Government by ideological fantasy – at the expense of actual facts – is a terrible idea. So too is government of, by and for the donors. Far too often government regulators and bureaucrats ignore Reality – to tilt at ideological windmills. And WAY too often government becomes one giant stenographer for contributors – writing laws and regulations to accommodate their check-cutters’ every whim and wildest dream.
Once in office, he backed that up with a March 2009, executive order that offered “$2.4 Billion in Funding to Support Next Generation Electric Vehicles” to “help meet the President’s goal of putting one million plug-in hybrid vehicles on the road by 2015.” He continued the electric-car drumbeat in his 2011 State of the Union Address: “We can break our dependence on oil…and become the first country to have one million electric vehicles on the road by 2015.”
In this episode of The Heartland Daily Podcast, managing editor Jesse Hathaway talks with Manhattan Institute research fellow Jared Meyer about a recent study commissioned by New York City Mayor Bill DeBlasio on the impact of Uber and other peer-to-peer transportation network companies on the city’s ever-present traffic congestion.
The purpose of any economic exchange is to better one’s position, whether a person buys or sells something for money or barters for something else. This is the essence of free market capitalism, where all economic transactions are voluntary because they are of mutual benefit. They are all “win-win” situations in the minds of the participants.
If advocates of freedom were to make up a list of New Year’s resolutions for 2016, one of the most important items should be ending government’s monopoly control over money. In a free society, people in the marketplace should decide what they wish to use as money, not the government.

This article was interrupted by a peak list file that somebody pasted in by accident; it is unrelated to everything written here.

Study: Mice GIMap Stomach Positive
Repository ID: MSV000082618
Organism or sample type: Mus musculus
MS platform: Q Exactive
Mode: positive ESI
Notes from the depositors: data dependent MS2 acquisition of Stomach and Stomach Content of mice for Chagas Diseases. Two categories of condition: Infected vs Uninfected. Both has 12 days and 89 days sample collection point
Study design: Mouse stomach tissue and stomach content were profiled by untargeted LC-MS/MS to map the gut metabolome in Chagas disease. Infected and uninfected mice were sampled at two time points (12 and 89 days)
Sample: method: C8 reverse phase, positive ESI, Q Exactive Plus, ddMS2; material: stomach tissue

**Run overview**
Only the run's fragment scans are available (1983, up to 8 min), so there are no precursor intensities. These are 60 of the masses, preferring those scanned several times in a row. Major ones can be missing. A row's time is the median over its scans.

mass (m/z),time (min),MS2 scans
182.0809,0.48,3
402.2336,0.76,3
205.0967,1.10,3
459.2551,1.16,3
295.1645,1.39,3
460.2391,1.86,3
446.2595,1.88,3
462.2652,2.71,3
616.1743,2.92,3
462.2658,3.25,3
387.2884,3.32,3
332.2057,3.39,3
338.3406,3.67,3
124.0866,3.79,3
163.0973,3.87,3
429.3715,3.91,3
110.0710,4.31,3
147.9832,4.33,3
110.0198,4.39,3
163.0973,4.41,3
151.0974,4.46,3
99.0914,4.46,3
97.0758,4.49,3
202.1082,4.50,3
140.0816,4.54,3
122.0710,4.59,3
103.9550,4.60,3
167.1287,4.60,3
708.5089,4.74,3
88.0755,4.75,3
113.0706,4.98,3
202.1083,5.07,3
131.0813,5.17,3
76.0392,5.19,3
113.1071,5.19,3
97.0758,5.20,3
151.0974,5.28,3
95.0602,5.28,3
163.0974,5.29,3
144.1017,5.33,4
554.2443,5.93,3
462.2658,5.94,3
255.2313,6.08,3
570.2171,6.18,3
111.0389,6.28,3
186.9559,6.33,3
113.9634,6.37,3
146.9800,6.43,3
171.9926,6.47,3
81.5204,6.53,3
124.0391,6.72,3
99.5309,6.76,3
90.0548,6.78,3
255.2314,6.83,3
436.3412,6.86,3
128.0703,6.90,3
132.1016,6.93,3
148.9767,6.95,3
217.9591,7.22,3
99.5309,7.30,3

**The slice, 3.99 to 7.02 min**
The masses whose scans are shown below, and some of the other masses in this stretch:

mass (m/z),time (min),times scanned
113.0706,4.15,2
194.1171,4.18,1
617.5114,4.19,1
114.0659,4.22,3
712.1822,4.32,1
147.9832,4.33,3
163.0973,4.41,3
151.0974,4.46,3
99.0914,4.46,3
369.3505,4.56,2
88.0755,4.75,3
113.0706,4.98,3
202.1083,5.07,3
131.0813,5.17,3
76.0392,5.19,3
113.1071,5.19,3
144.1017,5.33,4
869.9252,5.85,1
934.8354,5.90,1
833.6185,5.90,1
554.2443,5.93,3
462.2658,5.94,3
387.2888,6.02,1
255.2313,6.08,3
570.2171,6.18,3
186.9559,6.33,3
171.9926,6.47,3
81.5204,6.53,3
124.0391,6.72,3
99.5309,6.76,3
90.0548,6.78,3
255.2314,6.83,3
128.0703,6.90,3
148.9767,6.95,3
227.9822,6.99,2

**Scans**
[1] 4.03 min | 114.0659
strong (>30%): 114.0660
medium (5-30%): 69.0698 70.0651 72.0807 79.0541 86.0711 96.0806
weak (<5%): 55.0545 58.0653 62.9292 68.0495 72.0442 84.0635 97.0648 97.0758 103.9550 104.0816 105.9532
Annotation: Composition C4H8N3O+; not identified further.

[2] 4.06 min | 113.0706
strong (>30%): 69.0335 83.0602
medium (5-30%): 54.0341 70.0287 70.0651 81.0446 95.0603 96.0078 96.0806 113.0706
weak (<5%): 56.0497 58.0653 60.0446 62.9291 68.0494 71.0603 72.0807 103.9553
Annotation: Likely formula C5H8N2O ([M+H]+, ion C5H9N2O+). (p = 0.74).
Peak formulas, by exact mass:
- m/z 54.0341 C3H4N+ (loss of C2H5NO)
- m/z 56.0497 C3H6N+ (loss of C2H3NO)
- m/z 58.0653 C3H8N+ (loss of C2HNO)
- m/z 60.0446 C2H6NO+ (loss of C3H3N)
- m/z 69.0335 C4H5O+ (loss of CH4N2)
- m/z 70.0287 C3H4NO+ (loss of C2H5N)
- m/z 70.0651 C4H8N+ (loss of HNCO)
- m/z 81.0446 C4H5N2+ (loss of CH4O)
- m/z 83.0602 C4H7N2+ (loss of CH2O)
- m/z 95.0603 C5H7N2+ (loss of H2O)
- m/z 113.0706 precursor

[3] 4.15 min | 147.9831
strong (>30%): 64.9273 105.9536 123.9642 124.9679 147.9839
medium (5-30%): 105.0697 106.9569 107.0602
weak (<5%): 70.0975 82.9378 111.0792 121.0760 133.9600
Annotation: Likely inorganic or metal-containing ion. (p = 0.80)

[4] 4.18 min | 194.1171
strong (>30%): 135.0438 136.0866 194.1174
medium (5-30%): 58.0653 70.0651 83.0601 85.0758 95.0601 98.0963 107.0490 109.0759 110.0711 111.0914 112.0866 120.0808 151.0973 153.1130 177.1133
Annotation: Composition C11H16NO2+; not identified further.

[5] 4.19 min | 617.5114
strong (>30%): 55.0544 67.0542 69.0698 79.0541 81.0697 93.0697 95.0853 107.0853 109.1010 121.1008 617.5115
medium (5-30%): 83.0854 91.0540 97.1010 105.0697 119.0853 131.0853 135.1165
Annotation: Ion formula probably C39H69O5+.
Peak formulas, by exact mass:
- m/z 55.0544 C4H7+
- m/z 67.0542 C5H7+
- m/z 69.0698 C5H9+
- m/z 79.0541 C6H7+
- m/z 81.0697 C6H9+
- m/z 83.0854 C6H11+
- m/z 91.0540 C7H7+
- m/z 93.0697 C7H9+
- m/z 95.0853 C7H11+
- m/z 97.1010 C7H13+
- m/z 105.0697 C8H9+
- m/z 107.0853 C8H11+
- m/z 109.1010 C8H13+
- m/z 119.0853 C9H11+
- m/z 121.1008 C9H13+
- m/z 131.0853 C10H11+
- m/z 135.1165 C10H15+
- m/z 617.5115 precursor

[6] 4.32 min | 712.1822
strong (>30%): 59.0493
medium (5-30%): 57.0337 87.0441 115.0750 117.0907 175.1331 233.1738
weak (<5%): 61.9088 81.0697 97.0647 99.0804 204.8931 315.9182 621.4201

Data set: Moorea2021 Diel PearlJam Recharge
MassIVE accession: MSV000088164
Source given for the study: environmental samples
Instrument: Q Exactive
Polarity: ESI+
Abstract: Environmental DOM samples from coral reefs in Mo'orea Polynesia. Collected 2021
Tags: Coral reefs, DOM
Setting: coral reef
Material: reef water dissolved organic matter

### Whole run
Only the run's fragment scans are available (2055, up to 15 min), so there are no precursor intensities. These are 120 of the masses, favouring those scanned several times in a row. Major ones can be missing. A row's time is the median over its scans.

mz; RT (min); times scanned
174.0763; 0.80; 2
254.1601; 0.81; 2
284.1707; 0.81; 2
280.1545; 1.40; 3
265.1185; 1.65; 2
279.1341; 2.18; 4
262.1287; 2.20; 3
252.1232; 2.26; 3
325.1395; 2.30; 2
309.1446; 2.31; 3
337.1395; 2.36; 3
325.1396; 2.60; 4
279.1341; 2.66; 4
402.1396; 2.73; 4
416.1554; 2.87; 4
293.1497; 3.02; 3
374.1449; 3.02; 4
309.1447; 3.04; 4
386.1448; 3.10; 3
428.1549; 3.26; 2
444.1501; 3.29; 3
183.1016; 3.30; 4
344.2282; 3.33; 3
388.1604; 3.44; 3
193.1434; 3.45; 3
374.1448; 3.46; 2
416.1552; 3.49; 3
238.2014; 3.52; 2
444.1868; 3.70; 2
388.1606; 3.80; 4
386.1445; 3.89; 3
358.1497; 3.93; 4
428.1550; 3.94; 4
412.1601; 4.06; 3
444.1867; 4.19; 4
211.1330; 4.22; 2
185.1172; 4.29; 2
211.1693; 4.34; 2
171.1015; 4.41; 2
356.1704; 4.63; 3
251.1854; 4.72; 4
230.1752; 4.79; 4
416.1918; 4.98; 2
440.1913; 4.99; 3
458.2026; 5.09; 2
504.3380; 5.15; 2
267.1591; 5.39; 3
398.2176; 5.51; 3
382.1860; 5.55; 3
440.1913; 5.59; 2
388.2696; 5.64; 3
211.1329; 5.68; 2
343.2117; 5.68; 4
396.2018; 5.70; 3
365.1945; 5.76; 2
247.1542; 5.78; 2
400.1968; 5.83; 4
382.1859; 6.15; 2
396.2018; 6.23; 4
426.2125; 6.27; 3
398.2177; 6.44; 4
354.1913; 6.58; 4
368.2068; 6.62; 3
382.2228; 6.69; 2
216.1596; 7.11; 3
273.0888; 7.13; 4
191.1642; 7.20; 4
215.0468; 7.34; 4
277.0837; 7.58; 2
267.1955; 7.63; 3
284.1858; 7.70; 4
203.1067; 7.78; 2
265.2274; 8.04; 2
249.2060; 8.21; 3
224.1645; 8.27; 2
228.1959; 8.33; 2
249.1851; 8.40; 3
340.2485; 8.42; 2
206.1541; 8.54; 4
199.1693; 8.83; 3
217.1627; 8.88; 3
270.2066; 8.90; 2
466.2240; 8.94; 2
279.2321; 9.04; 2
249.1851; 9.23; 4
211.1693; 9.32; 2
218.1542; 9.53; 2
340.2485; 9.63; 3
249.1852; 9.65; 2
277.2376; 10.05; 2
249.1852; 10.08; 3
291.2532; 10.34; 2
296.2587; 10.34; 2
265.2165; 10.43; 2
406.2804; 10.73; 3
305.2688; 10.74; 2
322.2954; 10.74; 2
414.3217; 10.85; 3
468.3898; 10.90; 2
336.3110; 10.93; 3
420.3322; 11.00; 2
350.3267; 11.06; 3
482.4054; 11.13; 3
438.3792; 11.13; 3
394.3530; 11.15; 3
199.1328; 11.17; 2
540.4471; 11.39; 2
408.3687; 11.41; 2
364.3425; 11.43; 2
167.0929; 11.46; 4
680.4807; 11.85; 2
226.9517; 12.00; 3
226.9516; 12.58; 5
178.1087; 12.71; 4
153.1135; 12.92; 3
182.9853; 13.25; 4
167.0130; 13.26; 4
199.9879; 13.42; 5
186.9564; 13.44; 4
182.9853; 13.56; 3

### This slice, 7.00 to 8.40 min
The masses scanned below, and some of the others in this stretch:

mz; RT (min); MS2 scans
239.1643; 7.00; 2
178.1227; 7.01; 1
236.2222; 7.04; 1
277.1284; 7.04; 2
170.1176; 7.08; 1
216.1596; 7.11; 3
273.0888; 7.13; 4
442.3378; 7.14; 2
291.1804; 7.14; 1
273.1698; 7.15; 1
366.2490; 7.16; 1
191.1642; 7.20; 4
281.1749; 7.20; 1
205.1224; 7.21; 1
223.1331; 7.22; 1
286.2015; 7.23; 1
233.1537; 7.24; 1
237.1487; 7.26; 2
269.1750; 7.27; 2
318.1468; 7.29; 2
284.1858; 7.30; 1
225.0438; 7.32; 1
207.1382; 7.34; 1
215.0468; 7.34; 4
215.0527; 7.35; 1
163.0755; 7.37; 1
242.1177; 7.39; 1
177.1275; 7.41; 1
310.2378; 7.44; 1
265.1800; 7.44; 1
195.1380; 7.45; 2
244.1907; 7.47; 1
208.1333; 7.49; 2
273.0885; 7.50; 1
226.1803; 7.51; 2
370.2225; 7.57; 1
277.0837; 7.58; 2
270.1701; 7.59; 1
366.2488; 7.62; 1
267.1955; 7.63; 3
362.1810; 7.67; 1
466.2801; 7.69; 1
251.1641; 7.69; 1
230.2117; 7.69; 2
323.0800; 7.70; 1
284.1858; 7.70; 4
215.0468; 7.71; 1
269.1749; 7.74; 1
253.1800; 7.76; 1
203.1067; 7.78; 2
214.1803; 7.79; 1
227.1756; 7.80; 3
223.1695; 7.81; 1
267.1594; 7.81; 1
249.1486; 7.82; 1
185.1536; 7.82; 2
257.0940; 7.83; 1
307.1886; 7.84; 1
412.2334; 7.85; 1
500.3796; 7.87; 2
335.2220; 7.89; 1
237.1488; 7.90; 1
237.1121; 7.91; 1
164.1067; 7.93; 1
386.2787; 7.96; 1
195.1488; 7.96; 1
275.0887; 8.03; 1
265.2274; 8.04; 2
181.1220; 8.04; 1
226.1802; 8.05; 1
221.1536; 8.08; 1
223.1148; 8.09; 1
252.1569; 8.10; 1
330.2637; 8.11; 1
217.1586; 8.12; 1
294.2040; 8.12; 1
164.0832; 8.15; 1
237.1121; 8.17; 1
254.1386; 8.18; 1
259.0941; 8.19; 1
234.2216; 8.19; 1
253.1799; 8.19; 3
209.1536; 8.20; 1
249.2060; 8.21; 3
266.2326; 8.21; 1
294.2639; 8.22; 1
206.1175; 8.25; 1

It’s one of our most oft-cited quotes. George Santayana’s “Those who cannot remember the past are condemned to repeat it.” The reason it so regularly recirculates is because we far too often fail its tenet. Which is truly sad. Because if you pay attention to the past – you can make some reasonable, rudimentary predictions about the future. And avoid a whole lot of completely unnecessary errors.
Liberals love to extol their deep compassion for the poor, whom conservatives allegedly don’t give a fig about. Thus our Community-Organizer-in-Chief pontificates endlessly about income inequality, to justify his determination to “fundamentally transform” our nation, so that “everyone gets a fair shot, and everyone does their fair share, and everyone plays by the same set of rules.”
In today’s edition of The Heartland Daily Podcast, Jay Richards, assistant research professor at the Catholic University of America joins managing editor of Environment & Climate News H. Sterling Burnett to discuss the the misanthropic nature of modern environmentalism.
When the value of the Internet is threatened the entire ecosystem needs to respond. Success in the digital world is achievable when all parties understand that they cannot stand on their own, that in fact an economically thriving digital ecosystem requires good faith cooperation, within the bounds of the law, and with an eye towards what is best for the broader ecosystem.